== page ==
Do you know where your backyard ends and your neighbor's yard begins? Have you ever wondered how maps are created? These are questions for a surveyor. Surveyors measure and draw what the earth's surface looks like.
Surveyors do different types of work. Some measure land, air space, and water areas. They describe where a certain area of land is. They explain what it looks like, and how much is there. They put these facts in deeds, leases, and other legal documents. They also define air space for airports. In addition, they measure construction and mineral sites. Surveyors might lead survey parties (or surveying projects).
Geodetic surveyors measure large areas of the earth's surface. Geophysical prospecting surveyors mark sites for exploration below the earth's surface, usually related to petroleum. Marine or hydrographic surveyors study harbors, rivers, and other bodies of water.
Another type of worker is a surveying and mapping technician. Survey technicians help land surveyors when they go to a site. Survey technicians use special tools and collect facts. They might hold measuring tapes and chains. Survey technicians write notes. They also make sketches and enter the facts into computers. Some survey parties include helpers. They move bushes from sight lines, stick stakes in the ground, and carry equipment
Another group of worker is cartographers. They collect facts about the earth's surface. They prepare maps of large areas. Their work is like land surveyors, but they cover larger areas. Some specialists, called photogrammetrists, prepare maps from aerial photographs. This group works mainly in offices. They seldom visit the sites they are mapping.
A new type of worker is called a geographic information specialist. This new occupational group started because of the new technology in satellites and computers. Geographic information specialists combine the jobs of mapping scientists and surveyors.
Surveyors study legal records. They look for previous boundaries. They record the results of the survey. They make sure that their facts are correct. Afterwards, they draw what the area looks like. They make maps and write reports. Surveyors who set up boundaries must be licensed by the State in which they work.
Surveyors usually work an 8-hour day, 5 days a week. They spend a lot of their time outdoors. Sometimes they work longer hours during the summer, when the weather is good and the sun stays up longer.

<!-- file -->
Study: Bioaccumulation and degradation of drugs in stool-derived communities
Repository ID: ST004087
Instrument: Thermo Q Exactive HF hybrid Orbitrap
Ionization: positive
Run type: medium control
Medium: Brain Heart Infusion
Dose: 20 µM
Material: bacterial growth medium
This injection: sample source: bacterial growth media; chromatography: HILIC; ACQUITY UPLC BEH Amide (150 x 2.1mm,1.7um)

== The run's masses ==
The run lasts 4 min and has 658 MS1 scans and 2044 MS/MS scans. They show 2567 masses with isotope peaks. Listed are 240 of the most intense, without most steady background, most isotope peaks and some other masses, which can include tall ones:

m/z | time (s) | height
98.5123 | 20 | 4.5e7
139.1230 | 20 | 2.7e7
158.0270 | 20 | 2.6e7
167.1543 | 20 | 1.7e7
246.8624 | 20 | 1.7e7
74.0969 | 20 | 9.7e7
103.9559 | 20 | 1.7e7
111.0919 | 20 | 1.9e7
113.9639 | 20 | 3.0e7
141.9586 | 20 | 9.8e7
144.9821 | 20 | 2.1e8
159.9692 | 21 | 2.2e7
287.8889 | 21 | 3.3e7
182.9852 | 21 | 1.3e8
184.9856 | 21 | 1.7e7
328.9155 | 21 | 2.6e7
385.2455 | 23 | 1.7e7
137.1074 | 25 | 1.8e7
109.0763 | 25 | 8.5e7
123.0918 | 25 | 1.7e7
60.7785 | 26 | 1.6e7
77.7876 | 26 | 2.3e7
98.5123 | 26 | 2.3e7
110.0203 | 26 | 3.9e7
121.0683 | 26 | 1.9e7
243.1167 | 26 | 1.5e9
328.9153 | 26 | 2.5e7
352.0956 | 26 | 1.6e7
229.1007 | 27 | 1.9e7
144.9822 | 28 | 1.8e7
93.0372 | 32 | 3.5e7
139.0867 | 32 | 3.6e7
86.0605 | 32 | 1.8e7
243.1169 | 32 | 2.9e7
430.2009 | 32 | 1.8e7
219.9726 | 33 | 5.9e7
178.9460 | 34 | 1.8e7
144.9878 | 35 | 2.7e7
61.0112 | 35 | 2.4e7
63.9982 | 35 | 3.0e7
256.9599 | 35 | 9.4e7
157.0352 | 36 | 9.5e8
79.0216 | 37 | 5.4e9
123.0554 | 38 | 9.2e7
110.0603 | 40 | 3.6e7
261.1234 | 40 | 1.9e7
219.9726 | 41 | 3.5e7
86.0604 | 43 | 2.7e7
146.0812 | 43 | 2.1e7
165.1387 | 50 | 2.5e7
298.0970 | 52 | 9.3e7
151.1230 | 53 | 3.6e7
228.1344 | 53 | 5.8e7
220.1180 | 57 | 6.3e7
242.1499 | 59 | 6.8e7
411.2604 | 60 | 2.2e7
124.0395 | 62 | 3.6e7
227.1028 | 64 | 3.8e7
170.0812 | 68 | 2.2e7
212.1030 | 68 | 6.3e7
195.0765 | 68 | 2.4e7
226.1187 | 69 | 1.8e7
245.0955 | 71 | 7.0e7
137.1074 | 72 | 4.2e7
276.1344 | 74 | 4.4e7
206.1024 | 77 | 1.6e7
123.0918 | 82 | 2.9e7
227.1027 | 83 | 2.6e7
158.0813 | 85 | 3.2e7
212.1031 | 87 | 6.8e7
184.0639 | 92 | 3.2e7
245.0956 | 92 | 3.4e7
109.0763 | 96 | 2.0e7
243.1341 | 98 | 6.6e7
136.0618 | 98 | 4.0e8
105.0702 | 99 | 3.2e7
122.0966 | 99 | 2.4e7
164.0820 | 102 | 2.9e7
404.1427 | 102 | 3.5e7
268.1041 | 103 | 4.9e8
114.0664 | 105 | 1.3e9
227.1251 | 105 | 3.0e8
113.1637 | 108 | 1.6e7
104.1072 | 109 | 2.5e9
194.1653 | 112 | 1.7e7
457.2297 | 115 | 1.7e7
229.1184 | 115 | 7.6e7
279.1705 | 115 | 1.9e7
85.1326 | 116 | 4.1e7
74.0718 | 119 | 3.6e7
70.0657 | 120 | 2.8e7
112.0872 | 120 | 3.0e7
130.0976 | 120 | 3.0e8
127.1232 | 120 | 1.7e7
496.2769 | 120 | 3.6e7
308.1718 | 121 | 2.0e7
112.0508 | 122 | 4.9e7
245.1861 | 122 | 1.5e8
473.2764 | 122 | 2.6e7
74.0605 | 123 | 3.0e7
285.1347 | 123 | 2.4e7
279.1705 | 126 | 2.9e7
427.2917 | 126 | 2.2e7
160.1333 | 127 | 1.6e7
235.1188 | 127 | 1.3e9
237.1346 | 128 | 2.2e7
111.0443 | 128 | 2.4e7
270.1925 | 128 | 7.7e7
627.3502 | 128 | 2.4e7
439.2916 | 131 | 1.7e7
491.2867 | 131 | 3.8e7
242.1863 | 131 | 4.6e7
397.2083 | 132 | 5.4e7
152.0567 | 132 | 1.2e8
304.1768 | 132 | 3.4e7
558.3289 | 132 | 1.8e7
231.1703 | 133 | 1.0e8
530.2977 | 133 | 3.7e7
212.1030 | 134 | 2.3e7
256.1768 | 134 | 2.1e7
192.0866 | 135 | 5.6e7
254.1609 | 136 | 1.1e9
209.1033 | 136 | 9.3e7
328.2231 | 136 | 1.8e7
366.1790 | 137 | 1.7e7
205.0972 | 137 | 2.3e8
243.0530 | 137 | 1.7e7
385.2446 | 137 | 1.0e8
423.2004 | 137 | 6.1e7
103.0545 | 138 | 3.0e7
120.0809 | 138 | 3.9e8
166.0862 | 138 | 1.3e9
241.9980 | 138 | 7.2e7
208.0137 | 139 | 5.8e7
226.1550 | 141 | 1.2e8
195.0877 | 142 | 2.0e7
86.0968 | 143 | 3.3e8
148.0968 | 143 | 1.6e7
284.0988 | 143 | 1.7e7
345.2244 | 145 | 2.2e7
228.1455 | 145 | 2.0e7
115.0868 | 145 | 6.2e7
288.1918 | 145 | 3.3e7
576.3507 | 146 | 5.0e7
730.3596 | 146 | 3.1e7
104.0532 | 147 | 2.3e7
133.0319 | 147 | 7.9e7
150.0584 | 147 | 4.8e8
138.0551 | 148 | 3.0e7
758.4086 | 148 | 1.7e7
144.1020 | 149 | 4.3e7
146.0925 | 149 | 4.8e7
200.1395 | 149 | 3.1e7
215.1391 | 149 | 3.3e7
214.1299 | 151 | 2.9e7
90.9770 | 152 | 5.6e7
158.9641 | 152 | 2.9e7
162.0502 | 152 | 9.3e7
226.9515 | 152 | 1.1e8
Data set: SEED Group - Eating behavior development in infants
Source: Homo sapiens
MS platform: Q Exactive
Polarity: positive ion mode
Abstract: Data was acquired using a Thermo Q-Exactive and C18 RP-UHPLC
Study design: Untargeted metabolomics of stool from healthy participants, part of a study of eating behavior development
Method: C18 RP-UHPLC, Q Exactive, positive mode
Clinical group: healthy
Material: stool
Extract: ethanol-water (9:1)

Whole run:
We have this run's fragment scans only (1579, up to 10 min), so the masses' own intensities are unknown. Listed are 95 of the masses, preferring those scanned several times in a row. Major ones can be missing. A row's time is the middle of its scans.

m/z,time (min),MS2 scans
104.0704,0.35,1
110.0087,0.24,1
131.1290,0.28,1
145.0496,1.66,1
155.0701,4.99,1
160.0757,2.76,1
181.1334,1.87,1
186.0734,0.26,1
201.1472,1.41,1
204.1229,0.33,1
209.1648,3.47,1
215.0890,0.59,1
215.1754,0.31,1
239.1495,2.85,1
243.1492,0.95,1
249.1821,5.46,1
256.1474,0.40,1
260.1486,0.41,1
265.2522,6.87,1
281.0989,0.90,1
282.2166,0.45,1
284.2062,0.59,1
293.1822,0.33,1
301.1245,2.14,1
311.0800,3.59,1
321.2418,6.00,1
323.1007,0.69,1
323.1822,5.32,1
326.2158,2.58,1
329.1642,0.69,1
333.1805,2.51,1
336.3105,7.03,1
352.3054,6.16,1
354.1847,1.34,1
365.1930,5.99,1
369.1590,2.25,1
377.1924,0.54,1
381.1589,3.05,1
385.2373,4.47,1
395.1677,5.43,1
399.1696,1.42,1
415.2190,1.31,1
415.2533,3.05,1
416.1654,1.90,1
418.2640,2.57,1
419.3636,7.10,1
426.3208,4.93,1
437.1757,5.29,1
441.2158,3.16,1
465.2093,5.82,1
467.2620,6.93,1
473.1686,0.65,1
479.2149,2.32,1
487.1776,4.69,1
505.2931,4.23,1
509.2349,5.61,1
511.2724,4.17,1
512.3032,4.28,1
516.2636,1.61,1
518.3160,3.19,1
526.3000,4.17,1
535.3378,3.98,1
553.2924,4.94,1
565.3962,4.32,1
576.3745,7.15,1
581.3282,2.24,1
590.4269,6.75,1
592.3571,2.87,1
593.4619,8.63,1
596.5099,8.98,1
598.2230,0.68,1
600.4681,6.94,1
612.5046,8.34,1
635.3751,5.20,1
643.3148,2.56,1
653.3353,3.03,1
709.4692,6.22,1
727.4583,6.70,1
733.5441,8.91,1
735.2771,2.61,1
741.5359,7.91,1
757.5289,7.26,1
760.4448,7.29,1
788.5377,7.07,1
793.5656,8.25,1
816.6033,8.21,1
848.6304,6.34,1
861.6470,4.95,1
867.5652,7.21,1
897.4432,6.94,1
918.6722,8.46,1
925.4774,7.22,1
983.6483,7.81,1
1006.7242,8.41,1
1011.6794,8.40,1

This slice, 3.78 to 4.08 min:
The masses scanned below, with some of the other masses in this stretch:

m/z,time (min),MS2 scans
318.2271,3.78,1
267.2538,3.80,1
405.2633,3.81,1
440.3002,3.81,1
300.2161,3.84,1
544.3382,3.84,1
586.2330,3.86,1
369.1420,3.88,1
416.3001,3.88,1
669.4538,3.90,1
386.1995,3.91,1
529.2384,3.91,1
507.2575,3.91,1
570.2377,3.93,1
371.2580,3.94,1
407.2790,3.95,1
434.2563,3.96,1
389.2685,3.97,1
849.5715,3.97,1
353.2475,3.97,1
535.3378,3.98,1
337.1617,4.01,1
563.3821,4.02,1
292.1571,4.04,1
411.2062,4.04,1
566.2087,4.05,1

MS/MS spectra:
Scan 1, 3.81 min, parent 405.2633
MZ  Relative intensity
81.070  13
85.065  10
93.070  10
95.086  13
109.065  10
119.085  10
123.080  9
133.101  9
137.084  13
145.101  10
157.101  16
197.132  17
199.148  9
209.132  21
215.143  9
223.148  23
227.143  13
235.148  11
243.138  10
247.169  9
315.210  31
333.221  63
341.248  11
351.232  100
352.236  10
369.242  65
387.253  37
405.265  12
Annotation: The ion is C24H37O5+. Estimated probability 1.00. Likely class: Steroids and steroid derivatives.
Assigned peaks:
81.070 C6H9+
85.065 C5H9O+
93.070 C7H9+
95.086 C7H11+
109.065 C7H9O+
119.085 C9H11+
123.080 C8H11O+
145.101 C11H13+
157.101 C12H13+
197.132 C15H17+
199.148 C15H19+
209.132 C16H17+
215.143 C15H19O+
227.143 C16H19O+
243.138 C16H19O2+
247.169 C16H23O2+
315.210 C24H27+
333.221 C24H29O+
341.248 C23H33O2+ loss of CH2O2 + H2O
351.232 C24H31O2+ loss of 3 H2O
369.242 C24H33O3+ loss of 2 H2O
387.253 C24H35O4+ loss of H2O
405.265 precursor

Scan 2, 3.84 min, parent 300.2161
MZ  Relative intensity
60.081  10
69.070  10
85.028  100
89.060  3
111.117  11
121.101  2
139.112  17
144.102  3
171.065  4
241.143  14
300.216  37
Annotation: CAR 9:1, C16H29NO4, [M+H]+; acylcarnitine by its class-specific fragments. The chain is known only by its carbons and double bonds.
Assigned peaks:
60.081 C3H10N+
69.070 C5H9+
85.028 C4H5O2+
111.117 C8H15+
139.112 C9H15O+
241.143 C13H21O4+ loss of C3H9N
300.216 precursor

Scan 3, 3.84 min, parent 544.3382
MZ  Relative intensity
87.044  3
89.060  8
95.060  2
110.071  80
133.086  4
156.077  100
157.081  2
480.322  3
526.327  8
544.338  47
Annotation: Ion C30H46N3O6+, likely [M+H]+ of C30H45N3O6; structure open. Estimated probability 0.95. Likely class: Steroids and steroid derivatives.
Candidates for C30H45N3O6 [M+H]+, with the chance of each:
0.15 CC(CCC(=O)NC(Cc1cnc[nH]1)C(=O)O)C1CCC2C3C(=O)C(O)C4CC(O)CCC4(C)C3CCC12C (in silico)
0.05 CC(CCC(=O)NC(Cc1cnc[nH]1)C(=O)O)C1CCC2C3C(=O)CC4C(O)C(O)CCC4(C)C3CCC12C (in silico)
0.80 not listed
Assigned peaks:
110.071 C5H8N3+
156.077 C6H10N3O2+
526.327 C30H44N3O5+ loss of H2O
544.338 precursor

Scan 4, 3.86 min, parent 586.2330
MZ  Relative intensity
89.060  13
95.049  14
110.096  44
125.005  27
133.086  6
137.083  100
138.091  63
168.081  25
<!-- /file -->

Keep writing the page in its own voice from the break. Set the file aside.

Land surveyors and technicians often stand for long periods. They have to climb hills and walk long distances. Sometimes they have to stay overnight. They carry heavy packs of instruments and equipment. They face all types of weather when they are outside.
Surveyors also spend time in offices. While in an office, they have to make plans, read their facts, and prepare reports and maps. Most of the time, surveyors use computers to do math problems and draw maps. Cartographers spend almost all their time in offices.
To become a licensed surveyor, most persons take surveying courses, pass tests, and get on-the-job training. However, as technology advances, a 4-year college degree is becoming more important for surveyors and related workers. Junior colleges, technical institutes, and vocational schools offer 1-, 2-, and 3-year programs in surveying and surveying technology.
High school students interested in surveying should take courses in algebra, geometry, trigonometry, drafting, mechanical drawing, and computer science.
Surveyors should be able to see objects, distances, sizes, and other forms in their minds. Their work has to be correct all the time, because mistakes can cost a lot of money. Surveyors have to be able to work with people and to work as part of a team. Learning to lead others is another important skill.
Members of a survey party must be in good physical shape to work outdoors and carry equipment. They need good eyesight and hearing to communicate by hand and voice signals.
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